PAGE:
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AAPG Bulletin


Use of Synthetic Aperture Radar (SAR) for Geologic Reconnaissance in Arctic Regions: An Example from 
the Arctic National Wildlife Refuge, Alaska

Catherine L. Hanks2 and Richard M. Guritz3


Satellite-based synthetic aperture radar (SAR) can provide an additional remote-sensing tool for regional geologic studies in arctic regions. Although SAR data do not yield direct information on rock type and do not replace traditional optical data, SAR data can provide useful geologic information in arctic regions where the stratigraphic column includes a wide range of lithologies, and bedrock exposures have been reduced to rubble by frost action. For example, in ERS-1 SAR data from the Arctic National Wildlife Refuge (ANWR) of the northeastern Brooks Range, Alaska, carbonate and clastic rocks can give remarkably different radar responses on minimally reprocessed SAR data. The different radar response of different lithologies can be attributed to variations in surface roughness, specifically the size and angularity of scree in talus slopes. Additional postacquisition processing can both remove many of the negative terrain effects common in SAR data and enhance contrasts in bedrock lithology.

Because of this ability to discriminate between gross lithologic packages, the ERS-1 SAR data can be used to provide a regional view of ANWR and a detailed look at specific areas. A mosaic of ERS-1 SAR data from all of ANWR provides a synoptic

©Copyright 1997. The American Association of Petroleum Geologists. All rights reserved.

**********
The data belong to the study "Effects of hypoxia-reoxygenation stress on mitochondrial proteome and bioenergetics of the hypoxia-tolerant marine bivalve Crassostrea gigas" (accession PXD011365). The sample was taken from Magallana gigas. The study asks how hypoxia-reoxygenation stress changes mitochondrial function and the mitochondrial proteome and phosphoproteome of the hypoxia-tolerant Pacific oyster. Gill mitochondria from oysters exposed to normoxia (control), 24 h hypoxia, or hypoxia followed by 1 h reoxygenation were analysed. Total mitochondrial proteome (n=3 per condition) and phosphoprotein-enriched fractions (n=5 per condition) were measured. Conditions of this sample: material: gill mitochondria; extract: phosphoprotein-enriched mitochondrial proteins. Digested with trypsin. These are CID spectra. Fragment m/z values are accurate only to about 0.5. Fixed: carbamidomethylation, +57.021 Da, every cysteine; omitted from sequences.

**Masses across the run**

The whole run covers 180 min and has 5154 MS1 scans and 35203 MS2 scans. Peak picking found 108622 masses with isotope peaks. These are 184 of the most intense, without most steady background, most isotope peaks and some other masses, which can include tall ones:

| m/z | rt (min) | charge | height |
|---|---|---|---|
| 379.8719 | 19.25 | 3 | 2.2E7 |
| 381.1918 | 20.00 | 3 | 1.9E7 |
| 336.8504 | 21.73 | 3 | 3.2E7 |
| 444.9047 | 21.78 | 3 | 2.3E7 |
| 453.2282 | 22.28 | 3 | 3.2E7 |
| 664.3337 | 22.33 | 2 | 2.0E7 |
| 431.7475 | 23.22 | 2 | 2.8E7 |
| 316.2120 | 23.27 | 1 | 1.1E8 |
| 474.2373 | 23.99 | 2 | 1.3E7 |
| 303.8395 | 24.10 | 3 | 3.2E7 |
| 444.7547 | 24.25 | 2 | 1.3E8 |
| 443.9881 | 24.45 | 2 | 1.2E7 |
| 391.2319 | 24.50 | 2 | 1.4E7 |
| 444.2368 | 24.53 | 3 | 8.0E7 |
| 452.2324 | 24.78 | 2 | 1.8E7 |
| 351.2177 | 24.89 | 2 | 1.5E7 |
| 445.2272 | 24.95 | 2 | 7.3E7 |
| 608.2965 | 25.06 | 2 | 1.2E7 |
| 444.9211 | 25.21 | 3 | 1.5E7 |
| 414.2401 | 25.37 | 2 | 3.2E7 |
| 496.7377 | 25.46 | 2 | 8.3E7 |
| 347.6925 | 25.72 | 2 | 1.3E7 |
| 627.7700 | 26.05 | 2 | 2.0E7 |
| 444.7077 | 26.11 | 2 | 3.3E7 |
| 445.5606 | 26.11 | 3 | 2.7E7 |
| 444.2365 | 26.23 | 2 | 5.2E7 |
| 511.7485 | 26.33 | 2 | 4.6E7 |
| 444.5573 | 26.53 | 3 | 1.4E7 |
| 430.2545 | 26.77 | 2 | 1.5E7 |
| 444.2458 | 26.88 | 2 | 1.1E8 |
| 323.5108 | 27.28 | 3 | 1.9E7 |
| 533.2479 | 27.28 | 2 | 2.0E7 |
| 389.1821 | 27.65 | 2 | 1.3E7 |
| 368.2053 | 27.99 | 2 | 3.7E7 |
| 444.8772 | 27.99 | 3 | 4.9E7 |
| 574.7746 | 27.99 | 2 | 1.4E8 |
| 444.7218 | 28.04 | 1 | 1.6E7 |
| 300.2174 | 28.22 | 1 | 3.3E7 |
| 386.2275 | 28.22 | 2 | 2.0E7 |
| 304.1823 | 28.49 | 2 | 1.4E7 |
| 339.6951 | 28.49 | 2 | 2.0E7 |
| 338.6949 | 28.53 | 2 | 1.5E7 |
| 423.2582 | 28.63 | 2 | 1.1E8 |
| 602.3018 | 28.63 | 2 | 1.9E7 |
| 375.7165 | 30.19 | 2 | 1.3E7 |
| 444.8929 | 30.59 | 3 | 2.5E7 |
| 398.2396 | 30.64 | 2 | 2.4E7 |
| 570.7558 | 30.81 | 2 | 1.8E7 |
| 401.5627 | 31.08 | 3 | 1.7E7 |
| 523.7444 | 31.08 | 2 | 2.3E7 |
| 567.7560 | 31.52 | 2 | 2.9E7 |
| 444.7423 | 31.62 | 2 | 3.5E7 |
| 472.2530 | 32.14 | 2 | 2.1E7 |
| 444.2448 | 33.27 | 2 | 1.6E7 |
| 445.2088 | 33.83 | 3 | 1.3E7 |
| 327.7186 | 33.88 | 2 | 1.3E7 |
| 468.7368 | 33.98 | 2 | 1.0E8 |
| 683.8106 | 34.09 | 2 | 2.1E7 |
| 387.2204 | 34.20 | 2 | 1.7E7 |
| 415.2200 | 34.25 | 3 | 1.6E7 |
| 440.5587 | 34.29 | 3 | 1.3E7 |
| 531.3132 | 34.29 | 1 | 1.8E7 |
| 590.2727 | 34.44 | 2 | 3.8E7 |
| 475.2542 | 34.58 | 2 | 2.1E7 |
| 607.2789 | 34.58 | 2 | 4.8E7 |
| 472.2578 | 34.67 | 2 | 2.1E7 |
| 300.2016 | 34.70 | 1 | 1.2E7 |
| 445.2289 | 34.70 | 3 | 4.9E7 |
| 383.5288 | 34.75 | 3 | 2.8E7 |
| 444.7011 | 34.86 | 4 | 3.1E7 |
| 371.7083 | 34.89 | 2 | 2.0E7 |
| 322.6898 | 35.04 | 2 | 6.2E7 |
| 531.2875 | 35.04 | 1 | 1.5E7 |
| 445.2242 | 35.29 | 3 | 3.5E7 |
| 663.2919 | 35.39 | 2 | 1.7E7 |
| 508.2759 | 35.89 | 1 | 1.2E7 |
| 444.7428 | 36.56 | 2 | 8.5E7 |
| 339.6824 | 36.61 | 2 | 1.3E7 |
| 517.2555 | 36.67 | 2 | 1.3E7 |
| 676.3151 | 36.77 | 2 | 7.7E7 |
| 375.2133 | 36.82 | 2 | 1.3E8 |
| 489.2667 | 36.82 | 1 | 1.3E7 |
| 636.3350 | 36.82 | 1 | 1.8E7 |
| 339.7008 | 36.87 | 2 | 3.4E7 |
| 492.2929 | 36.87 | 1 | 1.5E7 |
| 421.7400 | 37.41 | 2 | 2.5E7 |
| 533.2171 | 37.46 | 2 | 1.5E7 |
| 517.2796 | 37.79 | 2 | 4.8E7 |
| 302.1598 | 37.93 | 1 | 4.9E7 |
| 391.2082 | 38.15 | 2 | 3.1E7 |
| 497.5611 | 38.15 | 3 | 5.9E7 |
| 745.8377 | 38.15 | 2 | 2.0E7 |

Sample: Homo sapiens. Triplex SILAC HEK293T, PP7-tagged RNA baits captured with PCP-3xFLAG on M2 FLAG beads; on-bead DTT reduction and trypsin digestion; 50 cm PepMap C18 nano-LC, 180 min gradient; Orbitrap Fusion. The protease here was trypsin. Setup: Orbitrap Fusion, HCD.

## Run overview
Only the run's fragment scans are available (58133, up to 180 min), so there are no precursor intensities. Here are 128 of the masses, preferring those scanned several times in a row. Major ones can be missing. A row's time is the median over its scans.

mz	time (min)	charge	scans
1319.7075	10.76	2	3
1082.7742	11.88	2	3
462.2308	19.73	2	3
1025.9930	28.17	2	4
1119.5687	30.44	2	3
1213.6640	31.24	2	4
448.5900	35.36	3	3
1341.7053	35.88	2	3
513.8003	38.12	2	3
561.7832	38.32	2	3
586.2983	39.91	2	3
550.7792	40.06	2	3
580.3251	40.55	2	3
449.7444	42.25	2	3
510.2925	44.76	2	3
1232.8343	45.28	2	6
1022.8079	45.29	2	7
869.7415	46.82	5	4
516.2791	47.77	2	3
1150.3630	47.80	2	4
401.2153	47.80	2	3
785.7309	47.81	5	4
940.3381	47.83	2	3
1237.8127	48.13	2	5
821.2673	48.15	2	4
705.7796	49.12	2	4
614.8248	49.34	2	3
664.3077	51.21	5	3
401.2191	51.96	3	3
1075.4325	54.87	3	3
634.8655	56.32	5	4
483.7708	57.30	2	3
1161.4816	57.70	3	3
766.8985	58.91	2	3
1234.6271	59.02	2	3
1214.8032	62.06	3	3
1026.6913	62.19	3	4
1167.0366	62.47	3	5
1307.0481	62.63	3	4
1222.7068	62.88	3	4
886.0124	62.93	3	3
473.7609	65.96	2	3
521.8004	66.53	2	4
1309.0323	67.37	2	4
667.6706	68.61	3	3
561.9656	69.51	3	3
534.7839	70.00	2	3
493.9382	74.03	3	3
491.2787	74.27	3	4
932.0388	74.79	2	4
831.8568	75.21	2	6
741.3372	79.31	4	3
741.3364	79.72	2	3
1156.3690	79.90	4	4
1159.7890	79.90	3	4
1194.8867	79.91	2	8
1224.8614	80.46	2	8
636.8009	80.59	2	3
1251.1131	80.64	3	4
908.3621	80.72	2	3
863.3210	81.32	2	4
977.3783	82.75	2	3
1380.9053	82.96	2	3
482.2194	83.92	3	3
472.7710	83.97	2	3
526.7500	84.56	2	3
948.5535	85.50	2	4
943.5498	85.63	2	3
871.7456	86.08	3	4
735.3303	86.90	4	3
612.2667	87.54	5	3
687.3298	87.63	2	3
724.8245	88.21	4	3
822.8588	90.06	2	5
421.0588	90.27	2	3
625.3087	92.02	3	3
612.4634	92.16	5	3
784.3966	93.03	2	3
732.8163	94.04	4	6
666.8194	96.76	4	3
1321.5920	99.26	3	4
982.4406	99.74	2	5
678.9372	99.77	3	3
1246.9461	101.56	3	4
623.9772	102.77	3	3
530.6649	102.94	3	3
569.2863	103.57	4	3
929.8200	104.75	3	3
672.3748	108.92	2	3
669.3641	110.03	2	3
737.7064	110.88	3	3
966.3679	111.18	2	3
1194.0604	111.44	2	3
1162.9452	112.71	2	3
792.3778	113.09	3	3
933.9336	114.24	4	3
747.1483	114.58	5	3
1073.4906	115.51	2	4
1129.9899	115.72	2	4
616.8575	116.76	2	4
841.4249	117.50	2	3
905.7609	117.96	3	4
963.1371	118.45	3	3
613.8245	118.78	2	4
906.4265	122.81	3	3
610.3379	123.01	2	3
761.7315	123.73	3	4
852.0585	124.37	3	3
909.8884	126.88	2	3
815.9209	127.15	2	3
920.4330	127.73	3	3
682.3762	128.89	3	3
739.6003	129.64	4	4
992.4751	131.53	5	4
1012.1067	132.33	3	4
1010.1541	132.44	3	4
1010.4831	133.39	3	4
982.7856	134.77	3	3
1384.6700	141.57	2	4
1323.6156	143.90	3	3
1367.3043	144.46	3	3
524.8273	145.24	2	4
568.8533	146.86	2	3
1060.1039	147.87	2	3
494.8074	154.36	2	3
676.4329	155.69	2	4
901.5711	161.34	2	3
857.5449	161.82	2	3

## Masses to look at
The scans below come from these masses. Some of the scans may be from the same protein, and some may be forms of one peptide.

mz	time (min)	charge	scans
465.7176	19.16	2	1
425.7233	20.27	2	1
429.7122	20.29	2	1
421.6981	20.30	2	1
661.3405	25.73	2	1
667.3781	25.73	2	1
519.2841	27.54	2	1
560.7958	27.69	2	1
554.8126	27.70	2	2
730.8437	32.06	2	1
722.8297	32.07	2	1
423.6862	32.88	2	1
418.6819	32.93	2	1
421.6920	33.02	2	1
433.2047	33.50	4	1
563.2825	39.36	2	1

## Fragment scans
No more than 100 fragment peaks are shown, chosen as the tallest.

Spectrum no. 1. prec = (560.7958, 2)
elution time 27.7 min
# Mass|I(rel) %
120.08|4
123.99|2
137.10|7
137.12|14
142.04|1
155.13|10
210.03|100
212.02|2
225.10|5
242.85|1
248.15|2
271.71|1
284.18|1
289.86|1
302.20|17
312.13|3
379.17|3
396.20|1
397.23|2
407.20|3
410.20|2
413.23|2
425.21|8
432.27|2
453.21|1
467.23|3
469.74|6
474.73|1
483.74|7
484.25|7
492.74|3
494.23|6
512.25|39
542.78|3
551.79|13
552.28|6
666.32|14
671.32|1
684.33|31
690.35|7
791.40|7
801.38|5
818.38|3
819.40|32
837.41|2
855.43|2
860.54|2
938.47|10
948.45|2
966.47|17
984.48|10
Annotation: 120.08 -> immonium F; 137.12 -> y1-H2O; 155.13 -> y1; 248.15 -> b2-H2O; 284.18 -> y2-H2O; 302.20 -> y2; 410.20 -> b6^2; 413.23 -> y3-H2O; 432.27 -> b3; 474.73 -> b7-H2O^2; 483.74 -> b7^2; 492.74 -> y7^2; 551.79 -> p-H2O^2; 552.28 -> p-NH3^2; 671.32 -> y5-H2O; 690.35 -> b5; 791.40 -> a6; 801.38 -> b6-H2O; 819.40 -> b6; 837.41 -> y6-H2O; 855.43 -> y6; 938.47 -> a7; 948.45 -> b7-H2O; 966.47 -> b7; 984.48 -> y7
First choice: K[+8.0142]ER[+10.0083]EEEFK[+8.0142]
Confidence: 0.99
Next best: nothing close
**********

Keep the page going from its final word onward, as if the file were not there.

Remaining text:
1Manuscript received August 30, 1995; revised manuscript received March 11, 1996; final acceptance August 15, 1996.

2Geophysical Institute, University of Alaska, Fairbanks, Alaska 99775.

3Alaska SAR Facility, Geophysical Institute, University of Alaska, Fairbanks, Alaska 99775.

This study was supported by sponsors of the Tectonics and Sedimentation Research Group of the University of Alaska, Fairbanks, including ARCO Alaska, BP (Alaska), Chevron, Exxon, Japan National Oil Co., Mobil, Phillips, and UNOCAL. The Alaska SAR facility provided support for Richard Guritz and reprocessing of the ERS-1 SAR data. ERS-1 SAR data were provided by the European Space Agency under a research agreement with NASA. We would like to thank Steve Ahlgren, Lyn McNutt, and Ken Dean for stimulating discussions on SAR and its potential geologic applications in the Arctic, Wes Wallace for discussions on the regional geology of northeastern Alaska and weathering characteristics of the different stratigraphic units, and Wes Wallace, Ken Dean, Bill Stringer, Larry Lane, M. C. Erskine, Jr., H. R. Hopkins, and K. Biddle for helpful reviews of the manuscript. 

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